ESSAY: YANG Fudong; City light (Chengshi zhiguang)
Yang Fudong was born in Beijing in 1971 and graduated from the China Academy of Fine Arts, Huangzhou in 1995. Since moving to Shanghai in 1998, Yang Fudong has maintained an active and extensive video and film presence in China, Japan, and Europe.
The narrative language of film and its ability to convey complex and profound human emotions is the foremost motivation for Yang Fudong's practice. He states: 'The Chinese approach is often to focus on a concept, something that I too am relatively enthralled by. A concept is something that is difficult to make tangible, yet it might be right at your side, it might be anywhere.'(1)
City light is a short video piece shot in Shanghai that embraces the concept of ritual and daily interaction in contemporary city living. Yang Fudong's characters convey a sense of indecision that ultimately stems from a sense of alienation from their physical surroundings - they appear almost lost, as if existing in their thoughts alone.
Much of metropolitan China has undergone rapid building development in the last decade, which has drastically changed the face of the urban landscape in Shanghai. Skyscrapers and architectural monuments now dominate the skyline, a direct product of the open-door policy of 1978 which saw China enter the international economic market. Destruction and reconstruction has resulted in what was once familiar now becoming alien and foreign, especially since many parts of the old cities are being demolished to make way for high-rise developments. This redevelopment of the urban precinct is a common factor for many industrialised cities in China, one that Yang Fudong alludes to as a universal phenomenon.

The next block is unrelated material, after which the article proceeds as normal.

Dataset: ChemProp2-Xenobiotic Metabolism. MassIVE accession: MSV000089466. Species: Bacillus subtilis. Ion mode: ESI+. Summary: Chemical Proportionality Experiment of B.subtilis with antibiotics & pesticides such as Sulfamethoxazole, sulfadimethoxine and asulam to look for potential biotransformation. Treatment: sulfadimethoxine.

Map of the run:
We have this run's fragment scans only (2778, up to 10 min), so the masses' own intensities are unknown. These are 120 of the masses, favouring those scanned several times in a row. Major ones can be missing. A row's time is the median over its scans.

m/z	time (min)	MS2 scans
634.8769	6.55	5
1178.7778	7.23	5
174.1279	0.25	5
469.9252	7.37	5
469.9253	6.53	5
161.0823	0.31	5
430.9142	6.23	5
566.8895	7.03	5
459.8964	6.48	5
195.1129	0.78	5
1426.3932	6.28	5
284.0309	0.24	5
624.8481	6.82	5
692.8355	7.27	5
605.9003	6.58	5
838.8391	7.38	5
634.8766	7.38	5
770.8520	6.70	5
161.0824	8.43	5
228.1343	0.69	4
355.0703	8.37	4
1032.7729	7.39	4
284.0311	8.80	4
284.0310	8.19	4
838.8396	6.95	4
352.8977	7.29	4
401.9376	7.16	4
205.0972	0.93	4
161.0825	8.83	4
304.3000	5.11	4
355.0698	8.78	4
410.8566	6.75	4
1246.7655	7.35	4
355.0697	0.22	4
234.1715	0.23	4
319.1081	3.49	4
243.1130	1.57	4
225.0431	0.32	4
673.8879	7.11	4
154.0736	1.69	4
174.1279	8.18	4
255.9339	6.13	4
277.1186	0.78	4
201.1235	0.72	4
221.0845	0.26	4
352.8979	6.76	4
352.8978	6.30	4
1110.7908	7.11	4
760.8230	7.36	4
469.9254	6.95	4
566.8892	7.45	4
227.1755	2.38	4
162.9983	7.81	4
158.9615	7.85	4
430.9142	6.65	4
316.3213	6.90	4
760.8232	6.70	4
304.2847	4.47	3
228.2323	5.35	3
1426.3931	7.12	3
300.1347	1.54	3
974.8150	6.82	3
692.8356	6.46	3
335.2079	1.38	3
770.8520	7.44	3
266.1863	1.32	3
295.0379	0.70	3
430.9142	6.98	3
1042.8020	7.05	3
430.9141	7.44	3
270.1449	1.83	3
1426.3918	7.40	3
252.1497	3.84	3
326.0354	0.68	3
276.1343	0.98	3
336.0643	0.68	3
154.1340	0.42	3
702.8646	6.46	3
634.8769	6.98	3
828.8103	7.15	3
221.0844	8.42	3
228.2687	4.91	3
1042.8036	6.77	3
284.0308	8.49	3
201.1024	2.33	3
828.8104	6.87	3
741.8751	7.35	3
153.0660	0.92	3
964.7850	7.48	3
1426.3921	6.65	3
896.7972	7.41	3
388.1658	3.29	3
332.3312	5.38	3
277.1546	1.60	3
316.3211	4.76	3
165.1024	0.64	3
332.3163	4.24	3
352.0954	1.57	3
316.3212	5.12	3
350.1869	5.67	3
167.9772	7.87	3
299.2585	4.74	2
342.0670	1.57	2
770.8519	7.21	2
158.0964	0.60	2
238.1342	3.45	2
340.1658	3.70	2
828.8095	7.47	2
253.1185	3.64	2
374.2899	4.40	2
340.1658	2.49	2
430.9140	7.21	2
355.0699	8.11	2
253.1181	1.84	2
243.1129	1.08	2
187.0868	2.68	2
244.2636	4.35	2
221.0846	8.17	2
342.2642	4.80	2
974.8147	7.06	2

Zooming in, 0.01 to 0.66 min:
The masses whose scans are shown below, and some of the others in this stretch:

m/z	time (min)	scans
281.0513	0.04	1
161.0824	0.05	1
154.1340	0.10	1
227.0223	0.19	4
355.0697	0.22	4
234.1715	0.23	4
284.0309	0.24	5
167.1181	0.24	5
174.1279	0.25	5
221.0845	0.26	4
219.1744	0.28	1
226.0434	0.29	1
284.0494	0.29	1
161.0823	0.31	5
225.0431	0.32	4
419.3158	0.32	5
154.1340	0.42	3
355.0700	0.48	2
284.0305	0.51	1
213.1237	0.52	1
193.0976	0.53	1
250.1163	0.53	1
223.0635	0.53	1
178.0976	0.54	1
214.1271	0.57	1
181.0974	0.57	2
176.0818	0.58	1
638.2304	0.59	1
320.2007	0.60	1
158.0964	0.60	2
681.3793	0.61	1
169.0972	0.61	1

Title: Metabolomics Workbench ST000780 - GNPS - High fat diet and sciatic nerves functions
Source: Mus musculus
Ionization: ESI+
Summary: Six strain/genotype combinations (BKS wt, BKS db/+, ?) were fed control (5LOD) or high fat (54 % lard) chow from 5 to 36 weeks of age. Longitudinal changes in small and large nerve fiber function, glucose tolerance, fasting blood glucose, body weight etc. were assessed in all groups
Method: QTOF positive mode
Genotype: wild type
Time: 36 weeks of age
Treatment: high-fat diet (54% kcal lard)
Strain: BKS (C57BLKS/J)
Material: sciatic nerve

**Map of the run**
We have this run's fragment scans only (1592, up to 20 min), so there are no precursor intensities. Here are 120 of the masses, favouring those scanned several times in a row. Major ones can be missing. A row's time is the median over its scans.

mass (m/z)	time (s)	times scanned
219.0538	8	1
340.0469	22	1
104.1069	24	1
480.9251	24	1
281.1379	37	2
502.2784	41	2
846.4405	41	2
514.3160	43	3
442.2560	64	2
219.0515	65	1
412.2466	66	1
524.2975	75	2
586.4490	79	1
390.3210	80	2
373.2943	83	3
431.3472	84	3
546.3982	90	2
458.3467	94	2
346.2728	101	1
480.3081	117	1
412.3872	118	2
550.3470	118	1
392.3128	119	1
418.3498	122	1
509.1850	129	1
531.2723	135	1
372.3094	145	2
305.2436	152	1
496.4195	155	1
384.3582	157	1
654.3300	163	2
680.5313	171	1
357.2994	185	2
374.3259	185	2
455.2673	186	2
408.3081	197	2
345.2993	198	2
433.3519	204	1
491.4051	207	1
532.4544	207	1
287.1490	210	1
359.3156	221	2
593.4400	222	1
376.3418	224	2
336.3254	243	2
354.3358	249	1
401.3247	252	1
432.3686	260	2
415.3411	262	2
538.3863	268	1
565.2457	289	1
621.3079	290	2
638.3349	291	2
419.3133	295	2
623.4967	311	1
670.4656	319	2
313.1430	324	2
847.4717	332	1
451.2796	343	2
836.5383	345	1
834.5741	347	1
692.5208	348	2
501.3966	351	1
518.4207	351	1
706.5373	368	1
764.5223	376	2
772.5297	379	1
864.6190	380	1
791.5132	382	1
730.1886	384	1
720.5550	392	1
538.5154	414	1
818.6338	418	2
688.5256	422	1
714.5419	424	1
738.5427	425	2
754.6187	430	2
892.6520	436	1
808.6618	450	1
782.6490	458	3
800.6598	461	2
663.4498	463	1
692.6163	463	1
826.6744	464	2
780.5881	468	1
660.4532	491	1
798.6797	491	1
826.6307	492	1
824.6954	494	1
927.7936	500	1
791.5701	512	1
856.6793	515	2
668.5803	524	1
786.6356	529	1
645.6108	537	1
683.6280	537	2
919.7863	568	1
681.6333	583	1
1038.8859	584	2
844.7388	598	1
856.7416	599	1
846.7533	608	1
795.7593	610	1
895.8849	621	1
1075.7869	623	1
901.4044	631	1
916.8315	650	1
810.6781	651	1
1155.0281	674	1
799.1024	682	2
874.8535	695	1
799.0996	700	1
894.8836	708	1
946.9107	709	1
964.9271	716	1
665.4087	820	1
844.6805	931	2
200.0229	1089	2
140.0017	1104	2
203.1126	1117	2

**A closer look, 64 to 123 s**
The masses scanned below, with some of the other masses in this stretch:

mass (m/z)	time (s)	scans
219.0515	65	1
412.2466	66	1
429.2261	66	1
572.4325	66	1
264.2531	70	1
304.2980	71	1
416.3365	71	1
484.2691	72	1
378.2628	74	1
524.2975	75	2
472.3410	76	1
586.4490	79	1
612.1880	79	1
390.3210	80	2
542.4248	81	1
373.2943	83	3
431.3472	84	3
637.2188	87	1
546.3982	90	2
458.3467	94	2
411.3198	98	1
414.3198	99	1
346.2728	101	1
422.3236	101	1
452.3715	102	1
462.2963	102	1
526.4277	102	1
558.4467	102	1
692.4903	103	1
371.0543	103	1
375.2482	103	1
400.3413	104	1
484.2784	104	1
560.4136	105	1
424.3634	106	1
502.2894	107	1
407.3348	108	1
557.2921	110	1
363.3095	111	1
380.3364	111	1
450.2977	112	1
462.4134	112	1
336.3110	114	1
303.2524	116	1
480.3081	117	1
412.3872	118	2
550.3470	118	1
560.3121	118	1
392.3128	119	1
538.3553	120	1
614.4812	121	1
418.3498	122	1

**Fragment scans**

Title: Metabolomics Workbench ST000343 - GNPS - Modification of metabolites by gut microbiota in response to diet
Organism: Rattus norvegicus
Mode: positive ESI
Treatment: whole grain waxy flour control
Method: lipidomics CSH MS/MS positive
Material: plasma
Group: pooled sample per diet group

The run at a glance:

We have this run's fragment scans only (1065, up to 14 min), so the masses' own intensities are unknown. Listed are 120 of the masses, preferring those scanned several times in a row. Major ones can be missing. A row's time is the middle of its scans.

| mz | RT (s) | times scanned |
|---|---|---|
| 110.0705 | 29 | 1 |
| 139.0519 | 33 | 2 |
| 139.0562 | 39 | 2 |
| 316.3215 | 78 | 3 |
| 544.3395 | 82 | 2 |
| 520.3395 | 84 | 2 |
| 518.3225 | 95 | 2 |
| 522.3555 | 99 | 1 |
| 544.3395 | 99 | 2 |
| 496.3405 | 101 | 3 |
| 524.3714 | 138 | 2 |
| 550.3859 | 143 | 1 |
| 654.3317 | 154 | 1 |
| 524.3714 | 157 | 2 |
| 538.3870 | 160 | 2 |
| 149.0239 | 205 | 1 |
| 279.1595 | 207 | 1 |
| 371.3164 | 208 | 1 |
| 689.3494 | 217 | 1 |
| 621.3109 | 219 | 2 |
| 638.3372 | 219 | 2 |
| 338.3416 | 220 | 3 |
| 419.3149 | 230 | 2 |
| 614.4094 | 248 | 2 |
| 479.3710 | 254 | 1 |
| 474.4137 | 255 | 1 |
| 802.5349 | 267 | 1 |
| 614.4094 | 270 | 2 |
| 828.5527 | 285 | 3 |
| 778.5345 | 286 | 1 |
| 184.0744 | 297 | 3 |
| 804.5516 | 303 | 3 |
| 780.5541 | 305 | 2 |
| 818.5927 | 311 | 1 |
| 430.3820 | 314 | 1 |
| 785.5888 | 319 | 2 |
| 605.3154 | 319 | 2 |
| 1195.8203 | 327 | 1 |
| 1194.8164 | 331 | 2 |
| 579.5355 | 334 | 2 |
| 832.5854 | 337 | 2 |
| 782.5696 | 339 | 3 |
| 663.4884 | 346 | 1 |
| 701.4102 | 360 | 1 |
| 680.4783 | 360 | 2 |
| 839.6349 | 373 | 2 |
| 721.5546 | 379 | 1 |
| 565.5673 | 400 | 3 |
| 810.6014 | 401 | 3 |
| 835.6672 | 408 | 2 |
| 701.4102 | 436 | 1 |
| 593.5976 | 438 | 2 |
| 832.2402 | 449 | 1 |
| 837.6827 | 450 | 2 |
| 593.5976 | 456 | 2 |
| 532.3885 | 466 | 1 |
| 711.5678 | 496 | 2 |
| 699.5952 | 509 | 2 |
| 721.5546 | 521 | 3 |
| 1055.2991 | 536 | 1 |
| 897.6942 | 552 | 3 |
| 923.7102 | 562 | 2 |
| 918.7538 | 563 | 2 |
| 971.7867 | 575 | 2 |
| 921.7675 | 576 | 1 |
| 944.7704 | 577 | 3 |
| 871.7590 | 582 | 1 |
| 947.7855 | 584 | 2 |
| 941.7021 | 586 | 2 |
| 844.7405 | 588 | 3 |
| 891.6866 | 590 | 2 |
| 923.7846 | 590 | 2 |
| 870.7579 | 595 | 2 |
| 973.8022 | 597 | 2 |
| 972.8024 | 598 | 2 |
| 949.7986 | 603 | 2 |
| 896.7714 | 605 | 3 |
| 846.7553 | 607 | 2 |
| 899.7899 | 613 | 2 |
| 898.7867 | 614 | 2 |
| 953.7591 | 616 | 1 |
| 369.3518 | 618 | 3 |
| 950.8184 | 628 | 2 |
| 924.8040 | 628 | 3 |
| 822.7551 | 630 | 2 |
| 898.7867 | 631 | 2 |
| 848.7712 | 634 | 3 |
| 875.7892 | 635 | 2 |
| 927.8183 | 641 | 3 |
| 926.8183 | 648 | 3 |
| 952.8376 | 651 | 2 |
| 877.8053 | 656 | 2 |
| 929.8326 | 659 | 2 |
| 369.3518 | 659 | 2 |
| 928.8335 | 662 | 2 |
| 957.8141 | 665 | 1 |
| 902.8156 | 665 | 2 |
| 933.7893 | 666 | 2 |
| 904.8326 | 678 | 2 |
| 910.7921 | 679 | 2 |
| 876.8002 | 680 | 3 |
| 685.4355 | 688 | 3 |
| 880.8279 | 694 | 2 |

Yang Fudong has said that City light tackles the human experience of feeling like two people. In the video a man with an umbrella moves forward, while his shadow or other self remains behind as if stalled, or indecisive. A man and woman embrace while dancing but afterwards the camera only acknowledges the woman, caught in an absent gaze as if her mind is elsewhere. Yang Fudong explores the experience of living in a big city - the idea that one is supposed to belong to a place, yet anonymous to those around. The characters within this work act as if their minds desire something other than what they see. A gun is held stationary, poised for the trigger, while the holder's second self proceeds with the action he might be considering.
The dream-like state that Yang Fudong creates lacks a linear narrative and it is through humour that he portrays the daily rituals of city living; for instance, dancing in an office or on the median strip of a busy highway or running up and down stairs in alleyways holding umbrellas when it is not raining. The comical recognition of a second self portrays the reverie that often takes hold of someone who wishes to be elsewhere.
Yang Fudong seeks inspiration from what he refers to as 'literati short films'. In China, the literati were scholars and painters trained in Confucian classics, poetry and history. One of the most important aspects of their profession was their creative ability to express through word and image their relationship to culture in its past and present state. Just as these men of letters saw poetry as a conduit to their inner thoughts, Yang Fudong views the moving image as a necessary part of his artistic expression. His search for reflection on contemporary life in City lights is depicted in the cyclical repetition of waking and sleeping which portrays something that ends and starts again; his characters illustrate the banality of urban living in a whimsical trance-like sequence of actions that parallels the idea of a daydream.
1. 'An interview with Yang Fudong by Chen Xiaoyun', www.chinese-art.com/artists/YangFudong/, viewed 7 May 2003.
2. Wu, Hung. 'Self and Environment', in Reinterpretation: A Decade of Experimental Chinese Art. The First Guangzhou Triennial, Guangdong Museum of Art, Guangzhou, China, 2002, p.252.